If you're struggling with figuring out the perfect height to hang your artwork, you're definitely not alone! Our customers often send us their photos, and I've seen some fabulous gallery wall set-ups... and some not so great.
Let's start by discussing some common mistakes people make when hanging wall art, and then we'll share some helpful tips.
Common mistakes in hanging art
Spacing a set of prints too far apart: When hanging a set of pictures or a gallery wall, it's important to space the pieces correctly. For example, if we were hanging a set of three 8x10 inch wall prints, a 1-3 inch distance between each is ideal.
Choosing artwork that is too small for a large wall: A small picture on a large wall can look out of balance, so it's important to choose art that's appropriately sized for the space.
Hanging art too high or too low: Art that is hung too high or too low can look out of place and throw off the balance of the room.
Hanging art without considering lighting: The lighting in a room can have a big impact on how your art looks. It's important to think about the natural light and the placement of light fixtures when deciding where to hang your pieces. Additionally, keep in mind that artwork can fade over time if it's exposed to direct sunlight.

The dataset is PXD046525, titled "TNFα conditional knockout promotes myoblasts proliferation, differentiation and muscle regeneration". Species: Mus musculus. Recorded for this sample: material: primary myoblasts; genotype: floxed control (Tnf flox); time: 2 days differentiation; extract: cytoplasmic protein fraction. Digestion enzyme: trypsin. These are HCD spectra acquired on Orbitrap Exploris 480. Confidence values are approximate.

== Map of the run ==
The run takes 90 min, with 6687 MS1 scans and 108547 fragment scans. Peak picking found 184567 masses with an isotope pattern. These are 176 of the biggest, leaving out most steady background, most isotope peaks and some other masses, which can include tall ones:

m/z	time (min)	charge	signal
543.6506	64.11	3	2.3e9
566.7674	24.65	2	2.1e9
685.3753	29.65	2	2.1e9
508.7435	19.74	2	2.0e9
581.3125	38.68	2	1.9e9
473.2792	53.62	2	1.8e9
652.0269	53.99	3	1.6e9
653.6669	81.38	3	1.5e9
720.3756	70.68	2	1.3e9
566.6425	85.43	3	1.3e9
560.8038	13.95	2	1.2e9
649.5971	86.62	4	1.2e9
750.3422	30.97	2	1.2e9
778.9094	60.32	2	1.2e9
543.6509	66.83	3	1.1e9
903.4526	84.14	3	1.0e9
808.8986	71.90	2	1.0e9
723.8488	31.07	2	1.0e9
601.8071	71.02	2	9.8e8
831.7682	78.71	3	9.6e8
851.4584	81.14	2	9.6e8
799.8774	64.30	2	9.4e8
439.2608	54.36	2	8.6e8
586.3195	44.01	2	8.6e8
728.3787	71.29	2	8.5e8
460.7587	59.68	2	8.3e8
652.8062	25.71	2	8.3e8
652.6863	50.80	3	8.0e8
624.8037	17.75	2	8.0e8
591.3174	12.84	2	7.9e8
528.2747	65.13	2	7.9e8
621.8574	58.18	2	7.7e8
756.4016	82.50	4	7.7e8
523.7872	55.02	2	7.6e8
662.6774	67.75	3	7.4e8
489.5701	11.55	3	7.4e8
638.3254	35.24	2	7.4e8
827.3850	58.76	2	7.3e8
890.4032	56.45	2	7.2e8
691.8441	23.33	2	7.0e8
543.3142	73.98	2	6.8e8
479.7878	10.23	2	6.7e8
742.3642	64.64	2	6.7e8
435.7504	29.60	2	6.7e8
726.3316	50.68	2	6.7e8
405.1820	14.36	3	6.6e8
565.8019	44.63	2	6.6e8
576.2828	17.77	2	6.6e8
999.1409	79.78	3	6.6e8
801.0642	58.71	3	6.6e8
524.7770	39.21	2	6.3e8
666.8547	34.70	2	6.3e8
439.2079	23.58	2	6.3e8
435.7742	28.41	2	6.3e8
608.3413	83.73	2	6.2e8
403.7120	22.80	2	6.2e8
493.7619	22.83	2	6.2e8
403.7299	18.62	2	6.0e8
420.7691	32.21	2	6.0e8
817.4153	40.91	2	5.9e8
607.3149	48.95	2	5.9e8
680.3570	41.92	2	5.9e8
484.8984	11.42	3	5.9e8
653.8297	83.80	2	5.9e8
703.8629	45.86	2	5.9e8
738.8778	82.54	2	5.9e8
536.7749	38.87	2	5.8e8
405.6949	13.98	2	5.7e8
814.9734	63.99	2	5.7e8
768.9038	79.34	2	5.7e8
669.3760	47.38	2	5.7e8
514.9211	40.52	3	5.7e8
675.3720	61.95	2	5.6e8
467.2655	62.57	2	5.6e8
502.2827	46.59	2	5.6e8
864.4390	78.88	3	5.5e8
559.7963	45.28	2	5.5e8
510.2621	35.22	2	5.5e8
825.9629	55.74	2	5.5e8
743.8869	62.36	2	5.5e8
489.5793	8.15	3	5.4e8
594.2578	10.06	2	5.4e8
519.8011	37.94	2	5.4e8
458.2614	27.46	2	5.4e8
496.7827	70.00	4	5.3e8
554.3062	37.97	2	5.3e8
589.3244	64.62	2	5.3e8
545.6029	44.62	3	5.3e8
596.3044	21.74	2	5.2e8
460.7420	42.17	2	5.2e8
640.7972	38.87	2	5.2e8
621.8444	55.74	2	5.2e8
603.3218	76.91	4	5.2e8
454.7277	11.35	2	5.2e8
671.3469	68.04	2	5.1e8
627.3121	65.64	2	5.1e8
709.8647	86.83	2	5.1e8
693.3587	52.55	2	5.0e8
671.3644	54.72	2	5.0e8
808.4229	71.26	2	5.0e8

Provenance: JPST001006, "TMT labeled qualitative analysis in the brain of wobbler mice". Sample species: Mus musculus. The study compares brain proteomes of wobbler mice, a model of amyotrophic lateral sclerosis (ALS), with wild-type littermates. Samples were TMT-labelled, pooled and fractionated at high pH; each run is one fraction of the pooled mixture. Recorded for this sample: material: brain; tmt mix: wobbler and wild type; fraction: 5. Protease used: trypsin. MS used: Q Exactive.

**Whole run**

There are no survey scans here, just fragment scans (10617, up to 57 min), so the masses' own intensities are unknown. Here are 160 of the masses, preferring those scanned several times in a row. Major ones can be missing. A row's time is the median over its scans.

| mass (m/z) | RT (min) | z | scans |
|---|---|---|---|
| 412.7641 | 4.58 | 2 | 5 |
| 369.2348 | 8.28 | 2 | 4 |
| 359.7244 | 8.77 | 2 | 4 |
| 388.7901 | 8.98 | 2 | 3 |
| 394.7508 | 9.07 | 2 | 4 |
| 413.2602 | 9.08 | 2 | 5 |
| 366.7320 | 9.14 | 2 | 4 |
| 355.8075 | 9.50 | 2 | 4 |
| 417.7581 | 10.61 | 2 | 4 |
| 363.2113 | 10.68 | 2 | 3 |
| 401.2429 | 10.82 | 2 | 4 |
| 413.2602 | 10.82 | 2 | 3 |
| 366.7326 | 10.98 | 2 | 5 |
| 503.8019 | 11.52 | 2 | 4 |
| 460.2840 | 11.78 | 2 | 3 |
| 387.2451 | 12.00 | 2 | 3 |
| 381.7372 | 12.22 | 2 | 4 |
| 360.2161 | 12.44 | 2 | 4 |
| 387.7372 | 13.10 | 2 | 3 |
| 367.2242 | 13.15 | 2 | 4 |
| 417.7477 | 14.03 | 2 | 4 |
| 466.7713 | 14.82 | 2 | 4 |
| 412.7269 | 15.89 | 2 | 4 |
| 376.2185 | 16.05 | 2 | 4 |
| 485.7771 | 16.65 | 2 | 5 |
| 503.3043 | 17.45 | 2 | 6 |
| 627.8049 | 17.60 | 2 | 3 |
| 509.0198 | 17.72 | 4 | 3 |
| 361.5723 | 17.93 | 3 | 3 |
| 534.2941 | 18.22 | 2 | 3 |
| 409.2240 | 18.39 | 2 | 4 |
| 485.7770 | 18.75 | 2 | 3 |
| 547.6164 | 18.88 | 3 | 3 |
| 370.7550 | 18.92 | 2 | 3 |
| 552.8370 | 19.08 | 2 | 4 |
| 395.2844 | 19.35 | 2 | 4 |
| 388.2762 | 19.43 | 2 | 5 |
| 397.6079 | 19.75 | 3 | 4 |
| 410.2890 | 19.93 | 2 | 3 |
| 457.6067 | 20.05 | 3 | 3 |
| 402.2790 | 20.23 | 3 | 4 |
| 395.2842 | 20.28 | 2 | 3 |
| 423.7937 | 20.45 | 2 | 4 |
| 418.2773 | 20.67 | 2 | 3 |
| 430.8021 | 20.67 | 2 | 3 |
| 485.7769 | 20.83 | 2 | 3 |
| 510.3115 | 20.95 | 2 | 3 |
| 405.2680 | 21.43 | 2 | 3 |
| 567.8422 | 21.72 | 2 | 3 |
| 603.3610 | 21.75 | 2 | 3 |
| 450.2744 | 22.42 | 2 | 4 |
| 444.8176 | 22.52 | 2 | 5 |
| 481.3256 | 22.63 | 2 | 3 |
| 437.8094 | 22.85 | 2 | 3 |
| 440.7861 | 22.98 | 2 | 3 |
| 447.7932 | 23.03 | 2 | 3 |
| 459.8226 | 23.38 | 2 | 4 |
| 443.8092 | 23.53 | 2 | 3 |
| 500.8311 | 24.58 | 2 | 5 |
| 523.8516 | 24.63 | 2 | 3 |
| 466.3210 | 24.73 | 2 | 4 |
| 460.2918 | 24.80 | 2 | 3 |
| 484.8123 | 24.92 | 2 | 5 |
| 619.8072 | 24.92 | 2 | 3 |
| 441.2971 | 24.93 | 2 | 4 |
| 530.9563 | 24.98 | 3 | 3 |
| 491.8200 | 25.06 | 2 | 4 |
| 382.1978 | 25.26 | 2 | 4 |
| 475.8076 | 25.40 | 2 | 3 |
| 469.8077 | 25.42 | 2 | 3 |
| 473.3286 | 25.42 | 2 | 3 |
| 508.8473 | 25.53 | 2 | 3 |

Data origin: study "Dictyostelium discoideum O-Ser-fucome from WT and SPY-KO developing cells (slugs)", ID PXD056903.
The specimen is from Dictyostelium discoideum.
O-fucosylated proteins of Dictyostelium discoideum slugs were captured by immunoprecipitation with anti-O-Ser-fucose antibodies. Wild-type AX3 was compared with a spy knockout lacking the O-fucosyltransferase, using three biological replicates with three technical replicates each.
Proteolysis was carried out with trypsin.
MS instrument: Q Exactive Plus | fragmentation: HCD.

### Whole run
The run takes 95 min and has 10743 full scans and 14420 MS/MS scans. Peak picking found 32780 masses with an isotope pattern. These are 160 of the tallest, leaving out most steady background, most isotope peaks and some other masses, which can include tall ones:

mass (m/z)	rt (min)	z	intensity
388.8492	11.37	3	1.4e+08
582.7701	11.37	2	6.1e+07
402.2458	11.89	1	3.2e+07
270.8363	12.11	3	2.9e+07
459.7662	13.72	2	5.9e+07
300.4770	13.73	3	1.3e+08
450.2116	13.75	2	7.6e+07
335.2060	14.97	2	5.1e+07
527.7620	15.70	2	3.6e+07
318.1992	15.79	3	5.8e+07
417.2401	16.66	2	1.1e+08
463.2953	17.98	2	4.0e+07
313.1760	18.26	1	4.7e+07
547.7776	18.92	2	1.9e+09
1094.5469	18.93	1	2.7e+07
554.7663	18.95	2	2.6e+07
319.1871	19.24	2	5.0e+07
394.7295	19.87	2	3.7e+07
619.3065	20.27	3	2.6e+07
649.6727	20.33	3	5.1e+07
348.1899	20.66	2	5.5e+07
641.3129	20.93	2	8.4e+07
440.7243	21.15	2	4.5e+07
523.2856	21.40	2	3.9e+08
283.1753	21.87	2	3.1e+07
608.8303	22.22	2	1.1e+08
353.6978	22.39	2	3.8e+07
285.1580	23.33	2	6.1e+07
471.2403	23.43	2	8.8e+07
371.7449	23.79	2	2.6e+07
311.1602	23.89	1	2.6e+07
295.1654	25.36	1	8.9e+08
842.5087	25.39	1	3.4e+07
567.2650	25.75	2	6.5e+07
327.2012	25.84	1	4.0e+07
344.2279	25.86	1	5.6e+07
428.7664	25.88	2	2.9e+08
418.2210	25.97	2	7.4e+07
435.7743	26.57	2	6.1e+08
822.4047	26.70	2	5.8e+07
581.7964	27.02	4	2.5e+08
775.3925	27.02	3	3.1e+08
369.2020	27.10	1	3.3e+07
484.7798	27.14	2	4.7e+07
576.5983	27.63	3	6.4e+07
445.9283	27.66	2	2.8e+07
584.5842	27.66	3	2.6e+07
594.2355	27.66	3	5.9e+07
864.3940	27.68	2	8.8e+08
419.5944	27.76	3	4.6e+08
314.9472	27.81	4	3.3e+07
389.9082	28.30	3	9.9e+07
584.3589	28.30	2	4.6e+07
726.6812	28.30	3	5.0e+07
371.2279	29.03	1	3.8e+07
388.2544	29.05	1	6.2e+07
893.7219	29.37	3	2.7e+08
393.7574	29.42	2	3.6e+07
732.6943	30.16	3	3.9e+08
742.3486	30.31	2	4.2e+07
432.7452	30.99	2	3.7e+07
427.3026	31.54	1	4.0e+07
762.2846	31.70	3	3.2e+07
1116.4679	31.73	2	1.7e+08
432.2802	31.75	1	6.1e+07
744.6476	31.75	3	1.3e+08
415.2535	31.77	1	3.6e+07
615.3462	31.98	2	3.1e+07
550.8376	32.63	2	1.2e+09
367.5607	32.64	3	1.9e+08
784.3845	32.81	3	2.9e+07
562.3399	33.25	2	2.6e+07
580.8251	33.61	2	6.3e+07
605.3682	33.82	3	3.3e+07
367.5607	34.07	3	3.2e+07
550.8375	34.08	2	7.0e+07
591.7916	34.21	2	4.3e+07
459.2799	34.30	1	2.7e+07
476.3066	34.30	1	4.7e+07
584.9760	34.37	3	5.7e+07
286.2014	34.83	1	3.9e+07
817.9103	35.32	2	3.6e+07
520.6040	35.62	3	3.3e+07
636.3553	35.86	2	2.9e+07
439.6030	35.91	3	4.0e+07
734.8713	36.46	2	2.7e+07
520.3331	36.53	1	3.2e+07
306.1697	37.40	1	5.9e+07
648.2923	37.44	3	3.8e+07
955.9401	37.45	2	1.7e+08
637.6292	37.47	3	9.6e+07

Luckily, we've got some tips and designer secrets to help you out.
How to hang wall art
First up, we recommend hanging your artwork so that the center of the piece is about 57 inches from the floor. However, this isn't a hard-and-fast rule, and you can adjust the height depending on the size of the piece and the space you're hanging it in.
One popular tip is to hang artwork at eye level, but that can vary depending on whose eye level you're going by. Instead, consider how the artwork relates to its surroundings. For example, in hallways or entryways where you'll mostly be standing, you might want to hang your artwork a bit higher. But in rooms where you'll be sitting, like the dining room or family room, you can hang your artwork a bit lower so you can enjoy it from a lower viewing angle.
A possible gallery wall design. The possibilities are endless.
Another thing to consider is the size of your artwork. For larger pieces, you might want to position the bottom of the frame about 6-12 inches above the top of a sofa or table. And if you're working with a group of pictures or objects, think of them as one large picture and relate the bottom of the grouping to the furniture underneath it.
If you're still not sure, try making paper templates of your artwork and sticking them to the wall with painter's tape. That way, you can stand back and see how the piece looks in relation to your room and furniture before committing to hanging it.
So there you have it, some helpful tips to get your artwork looking its best on your walls. Don't be afraid to try out different heights and locations before you start hammering in those picture hooks!